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Justice Department committed to fight for socio-economic justice

21 September 2015

The fight for socio-economic rights was very much part of the struggle during the dark days of apartheid and we cannot now start to relax until all South Africans enjoy this fundamental right to beat poverty and inequalities.

This assertion was made by Deputy Minister of Justice and Constitutional Development, Mr John Jeffery when he delivered a keynote address during a capacity building workshop of the United Nations’ International Covenant on Economic, Social and Cultural Rights (ICESCR) held in Midrand Conference Centre today, 21 September 2015.

The purpose of the workshop is to develop an implementation framework for the ICESCR was ratified by South Africa early this year and provide an in-depth overview of ICESCR and the obligations on the State Party as well as the linkages with the National Development Plan amongst others.

The ICESCR is an international human rights treaty which establishes an international framework for the protection and realization by state parties of socio-economic rights such as the right to food, housing, healthcare and education.

Deputy Minister Jeffery feels that the ratification of the Covenant early this year brings South Africa a step closer to the realization of both bread and butter issues and political freedom.

“Ratifying the Covenant represents an important step forward, giving the ICESCR greater force. South Africa’s ratification will deepen the enforcement of the socio-economic rights in the country. The ratification of the Covenant further necessitates aligning domestic legislation, policies and programmes with the obligations contained in the ICESCR”, he said.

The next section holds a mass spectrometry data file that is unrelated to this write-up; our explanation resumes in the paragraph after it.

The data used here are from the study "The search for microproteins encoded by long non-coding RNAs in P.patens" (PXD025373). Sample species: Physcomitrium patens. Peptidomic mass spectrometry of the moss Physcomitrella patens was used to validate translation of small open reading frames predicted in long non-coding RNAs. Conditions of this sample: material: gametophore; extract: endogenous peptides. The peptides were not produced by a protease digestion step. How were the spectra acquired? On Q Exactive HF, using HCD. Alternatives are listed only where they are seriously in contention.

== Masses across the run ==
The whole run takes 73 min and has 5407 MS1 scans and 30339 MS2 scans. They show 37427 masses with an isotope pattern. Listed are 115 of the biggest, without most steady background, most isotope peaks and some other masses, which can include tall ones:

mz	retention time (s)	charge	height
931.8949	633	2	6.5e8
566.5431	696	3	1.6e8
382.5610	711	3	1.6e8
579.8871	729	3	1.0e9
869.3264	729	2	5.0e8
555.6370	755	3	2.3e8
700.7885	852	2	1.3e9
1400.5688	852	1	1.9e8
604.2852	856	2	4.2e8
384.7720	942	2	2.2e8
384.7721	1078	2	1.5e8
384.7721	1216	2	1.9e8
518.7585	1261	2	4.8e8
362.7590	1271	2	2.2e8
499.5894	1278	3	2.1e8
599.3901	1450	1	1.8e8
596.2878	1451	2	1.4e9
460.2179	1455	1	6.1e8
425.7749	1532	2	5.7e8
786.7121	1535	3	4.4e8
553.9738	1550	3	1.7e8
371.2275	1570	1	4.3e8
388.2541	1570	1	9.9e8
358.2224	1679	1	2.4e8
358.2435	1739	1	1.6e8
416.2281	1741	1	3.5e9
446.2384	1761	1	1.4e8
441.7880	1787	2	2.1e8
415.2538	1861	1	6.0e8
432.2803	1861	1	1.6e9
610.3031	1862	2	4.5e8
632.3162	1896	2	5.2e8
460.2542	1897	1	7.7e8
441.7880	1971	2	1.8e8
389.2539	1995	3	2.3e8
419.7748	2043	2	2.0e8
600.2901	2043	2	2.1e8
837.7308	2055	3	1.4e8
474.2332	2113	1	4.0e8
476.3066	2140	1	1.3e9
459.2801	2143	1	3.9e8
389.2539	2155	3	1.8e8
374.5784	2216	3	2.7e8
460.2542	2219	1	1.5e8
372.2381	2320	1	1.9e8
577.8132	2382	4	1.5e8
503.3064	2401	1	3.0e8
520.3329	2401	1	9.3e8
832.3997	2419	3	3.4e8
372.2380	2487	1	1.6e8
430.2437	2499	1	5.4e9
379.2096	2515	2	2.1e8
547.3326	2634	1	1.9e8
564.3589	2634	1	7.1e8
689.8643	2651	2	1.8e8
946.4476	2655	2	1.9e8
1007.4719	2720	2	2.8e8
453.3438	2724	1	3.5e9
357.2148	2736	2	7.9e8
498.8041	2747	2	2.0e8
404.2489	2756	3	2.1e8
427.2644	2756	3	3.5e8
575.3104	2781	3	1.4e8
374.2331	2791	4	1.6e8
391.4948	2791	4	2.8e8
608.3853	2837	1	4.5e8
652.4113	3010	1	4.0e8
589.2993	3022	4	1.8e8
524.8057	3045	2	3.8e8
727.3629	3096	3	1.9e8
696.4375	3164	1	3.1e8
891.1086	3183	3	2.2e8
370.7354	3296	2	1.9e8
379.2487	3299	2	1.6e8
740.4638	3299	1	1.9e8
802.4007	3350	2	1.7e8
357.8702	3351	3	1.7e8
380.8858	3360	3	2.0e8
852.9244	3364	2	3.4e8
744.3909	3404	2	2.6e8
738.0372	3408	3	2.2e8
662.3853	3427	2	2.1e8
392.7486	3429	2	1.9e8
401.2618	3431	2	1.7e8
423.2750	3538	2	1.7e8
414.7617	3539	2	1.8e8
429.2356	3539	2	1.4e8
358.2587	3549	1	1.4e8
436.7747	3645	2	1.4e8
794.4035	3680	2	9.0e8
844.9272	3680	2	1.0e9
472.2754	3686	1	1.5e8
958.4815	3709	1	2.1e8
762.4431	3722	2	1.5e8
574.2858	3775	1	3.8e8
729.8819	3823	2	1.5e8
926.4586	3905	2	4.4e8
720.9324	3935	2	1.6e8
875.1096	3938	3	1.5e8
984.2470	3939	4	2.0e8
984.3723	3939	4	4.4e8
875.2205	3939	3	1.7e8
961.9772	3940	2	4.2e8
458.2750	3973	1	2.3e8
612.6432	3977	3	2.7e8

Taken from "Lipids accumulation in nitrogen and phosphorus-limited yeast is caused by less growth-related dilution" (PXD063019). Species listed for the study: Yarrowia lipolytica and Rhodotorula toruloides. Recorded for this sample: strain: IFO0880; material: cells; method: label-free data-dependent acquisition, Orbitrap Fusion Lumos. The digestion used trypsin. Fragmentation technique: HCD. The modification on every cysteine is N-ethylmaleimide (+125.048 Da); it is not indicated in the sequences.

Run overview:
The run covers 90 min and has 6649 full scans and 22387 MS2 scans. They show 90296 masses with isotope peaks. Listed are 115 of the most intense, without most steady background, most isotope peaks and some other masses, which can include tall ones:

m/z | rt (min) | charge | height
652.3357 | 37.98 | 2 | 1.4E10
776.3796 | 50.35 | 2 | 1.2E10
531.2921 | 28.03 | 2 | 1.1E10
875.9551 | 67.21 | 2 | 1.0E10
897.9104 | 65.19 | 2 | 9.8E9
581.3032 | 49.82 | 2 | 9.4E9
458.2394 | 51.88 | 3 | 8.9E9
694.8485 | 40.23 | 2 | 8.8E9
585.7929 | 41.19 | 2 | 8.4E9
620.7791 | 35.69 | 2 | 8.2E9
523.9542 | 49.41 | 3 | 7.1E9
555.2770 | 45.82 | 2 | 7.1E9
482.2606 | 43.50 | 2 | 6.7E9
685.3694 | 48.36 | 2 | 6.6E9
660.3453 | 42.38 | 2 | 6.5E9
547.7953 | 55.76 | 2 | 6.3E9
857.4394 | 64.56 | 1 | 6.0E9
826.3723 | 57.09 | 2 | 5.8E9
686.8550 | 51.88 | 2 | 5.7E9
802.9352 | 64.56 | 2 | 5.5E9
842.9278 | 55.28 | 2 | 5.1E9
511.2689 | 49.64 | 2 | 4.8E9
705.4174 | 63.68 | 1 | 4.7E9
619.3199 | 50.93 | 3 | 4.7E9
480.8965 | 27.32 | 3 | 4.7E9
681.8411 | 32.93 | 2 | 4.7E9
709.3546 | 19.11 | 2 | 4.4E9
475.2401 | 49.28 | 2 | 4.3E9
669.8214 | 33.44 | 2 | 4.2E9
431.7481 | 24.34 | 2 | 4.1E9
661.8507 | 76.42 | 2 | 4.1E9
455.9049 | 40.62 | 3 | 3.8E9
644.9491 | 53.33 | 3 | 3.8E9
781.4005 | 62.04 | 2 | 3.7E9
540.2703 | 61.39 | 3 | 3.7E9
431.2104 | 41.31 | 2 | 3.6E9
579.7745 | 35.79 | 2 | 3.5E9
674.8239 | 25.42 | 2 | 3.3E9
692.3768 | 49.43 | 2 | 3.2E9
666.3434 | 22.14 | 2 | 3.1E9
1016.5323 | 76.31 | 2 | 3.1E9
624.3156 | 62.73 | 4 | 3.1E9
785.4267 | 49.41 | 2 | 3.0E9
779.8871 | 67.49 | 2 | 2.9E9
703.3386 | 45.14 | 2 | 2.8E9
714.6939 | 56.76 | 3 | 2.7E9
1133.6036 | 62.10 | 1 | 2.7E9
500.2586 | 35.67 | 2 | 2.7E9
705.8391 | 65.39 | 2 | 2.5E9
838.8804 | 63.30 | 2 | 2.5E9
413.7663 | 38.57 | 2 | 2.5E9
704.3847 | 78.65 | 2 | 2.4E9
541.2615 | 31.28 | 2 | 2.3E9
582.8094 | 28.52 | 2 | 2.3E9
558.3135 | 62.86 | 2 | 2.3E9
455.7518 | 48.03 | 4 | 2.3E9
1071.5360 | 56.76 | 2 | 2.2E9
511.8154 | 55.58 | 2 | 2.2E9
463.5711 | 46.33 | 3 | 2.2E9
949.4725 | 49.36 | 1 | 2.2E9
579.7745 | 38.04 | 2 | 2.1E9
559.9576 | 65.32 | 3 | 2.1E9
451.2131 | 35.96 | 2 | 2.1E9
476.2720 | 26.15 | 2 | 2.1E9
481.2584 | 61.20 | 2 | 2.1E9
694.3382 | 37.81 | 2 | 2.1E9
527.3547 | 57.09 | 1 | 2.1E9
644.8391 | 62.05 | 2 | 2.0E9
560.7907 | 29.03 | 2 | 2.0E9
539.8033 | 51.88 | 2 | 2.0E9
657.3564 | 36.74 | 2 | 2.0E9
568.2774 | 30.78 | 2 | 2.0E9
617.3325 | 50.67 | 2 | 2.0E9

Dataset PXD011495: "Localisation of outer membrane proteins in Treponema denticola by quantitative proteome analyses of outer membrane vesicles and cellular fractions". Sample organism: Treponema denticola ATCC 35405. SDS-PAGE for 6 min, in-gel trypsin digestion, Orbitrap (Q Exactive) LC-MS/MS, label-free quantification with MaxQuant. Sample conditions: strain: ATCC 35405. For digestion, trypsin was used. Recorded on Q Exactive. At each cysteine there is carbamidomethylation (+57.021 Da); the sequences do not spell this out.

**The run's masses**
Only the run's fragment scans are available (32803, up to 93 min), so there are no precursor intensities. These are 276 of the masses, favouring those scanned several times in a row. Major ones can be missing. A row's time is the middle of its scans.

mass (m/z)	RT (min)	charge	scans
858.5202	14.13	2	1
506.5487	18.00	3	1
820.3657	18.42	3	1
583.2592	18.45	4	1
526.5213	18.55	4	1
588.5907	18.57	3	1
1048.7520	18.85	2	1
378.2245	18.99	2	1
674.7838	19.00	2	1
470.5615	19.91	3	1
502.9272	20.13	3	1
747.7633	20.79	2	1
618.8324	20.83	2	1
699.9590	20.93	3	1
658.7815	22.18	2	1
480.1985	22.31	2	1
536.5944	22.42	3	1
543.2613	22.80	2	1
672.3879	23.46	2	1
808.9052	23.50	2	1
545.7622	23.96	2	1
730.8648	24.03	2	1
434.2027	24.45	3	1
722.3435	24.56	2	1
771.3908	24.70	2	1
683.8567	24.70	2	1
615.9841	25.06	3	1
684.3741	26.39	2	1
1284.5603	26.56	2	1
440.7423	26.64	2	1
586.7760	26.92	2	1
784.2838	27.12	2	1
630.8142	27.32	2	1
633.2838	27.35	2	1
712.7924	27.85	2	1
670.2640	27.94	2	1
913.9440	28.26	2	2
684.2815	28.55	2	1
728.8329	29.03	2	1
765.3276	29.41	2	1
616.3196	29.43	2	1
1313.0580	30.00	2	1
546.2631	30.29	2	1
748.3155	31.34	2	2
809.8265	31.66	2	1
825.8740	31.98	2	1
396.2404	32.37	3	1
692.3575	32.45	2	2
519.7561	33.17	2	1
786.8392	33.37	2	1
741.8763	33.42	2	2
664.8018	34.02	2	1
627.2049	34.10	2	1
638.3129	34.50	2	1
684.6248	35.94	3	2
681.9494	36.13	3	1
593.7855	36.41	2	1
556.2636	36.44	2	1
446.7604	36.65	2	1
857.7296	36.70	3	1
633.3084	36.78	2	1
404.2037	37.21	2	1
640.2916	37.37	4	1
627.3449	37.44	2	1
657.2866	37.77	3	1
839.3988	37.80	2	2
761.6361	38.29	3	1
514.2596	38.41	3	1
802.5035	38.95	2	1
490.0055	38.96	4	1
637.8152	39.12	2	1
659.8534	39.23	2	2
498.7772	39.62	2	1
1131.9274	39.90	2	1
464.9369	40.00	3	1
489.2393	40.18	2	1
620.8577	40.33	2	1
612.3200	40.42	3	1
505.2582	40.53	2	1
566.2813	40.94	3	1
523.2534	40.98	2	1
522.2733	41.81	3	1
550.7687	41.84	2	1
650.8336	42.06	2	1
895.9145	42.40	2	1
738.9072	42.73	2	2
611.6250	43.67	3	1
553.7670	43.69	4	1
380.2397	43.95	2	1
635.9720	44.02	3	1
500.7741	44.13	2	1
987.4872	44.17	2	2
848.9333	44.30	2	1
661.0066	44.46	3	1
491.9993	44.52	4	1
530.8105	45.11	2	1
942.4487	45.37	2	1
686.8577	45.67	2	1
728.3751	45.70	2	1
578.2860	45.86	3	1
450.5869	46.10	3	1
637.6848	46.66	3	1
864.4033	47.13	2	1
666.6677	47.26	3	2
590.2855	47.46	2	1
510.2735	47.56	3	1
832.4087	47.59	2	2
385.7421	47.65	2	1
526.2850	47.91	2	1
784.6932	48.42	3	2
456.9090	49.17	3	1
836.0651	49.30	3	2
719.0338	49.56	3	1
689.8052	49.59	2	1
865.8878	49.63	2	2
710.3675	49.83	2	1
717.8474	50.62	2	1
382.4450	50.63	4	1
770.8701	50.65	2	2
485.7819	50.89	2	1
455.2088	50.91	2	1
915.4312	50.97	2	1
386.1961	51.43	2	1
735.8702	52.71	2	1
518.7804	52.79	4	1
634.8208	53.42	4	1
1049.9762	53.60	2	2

Jeffery added that by acceding to this Covenant South Africa is afforded an opportunity to view employment and job creation through a rights-based perspective and to draw on the resources and experience available through the Covenant and its supervisory body, the Committee on Economic, Social and Cultural Rights.

“For us in government, and I’m sure for those of you in academia and in civil society, it is important that the rights on the Covenant become part of the daily lives of our people. For this reason it is important for us to create linkages with the National Development Plan and the various outcomes in terms of the Medium Term Strategic Framework 2014-2019”, he emphasized.

Furthermore, he stressed that the delivery of socio-economic rights is not only the responsibility of government because other arms of the state such as the judiciary and legislature have a big role to play as well.

During this workshop the role of the Chapter 9 institutions on socio-economic rights will be discussed as well as the role of the civil society and the private sector.
Recently, the Department held a National Colloquium on Constitutional Awareness and Human Rights Education, an initiative to ensure that people know about their rights as enshrined in the Constitution.

On top of this, other interventions have been initiated to ensure that school learners are also aware of their rights through a “Constitution Made Easy for Learners” initiative, a Slimline constitution that has been distributed to schools throughout the country.

Jeffery urged civil society to work with government to make South Africa a better place for all.

Issued by the Department of Justice and Constitutional Development  

Enquiries: Advocate Mthunzi Mhaga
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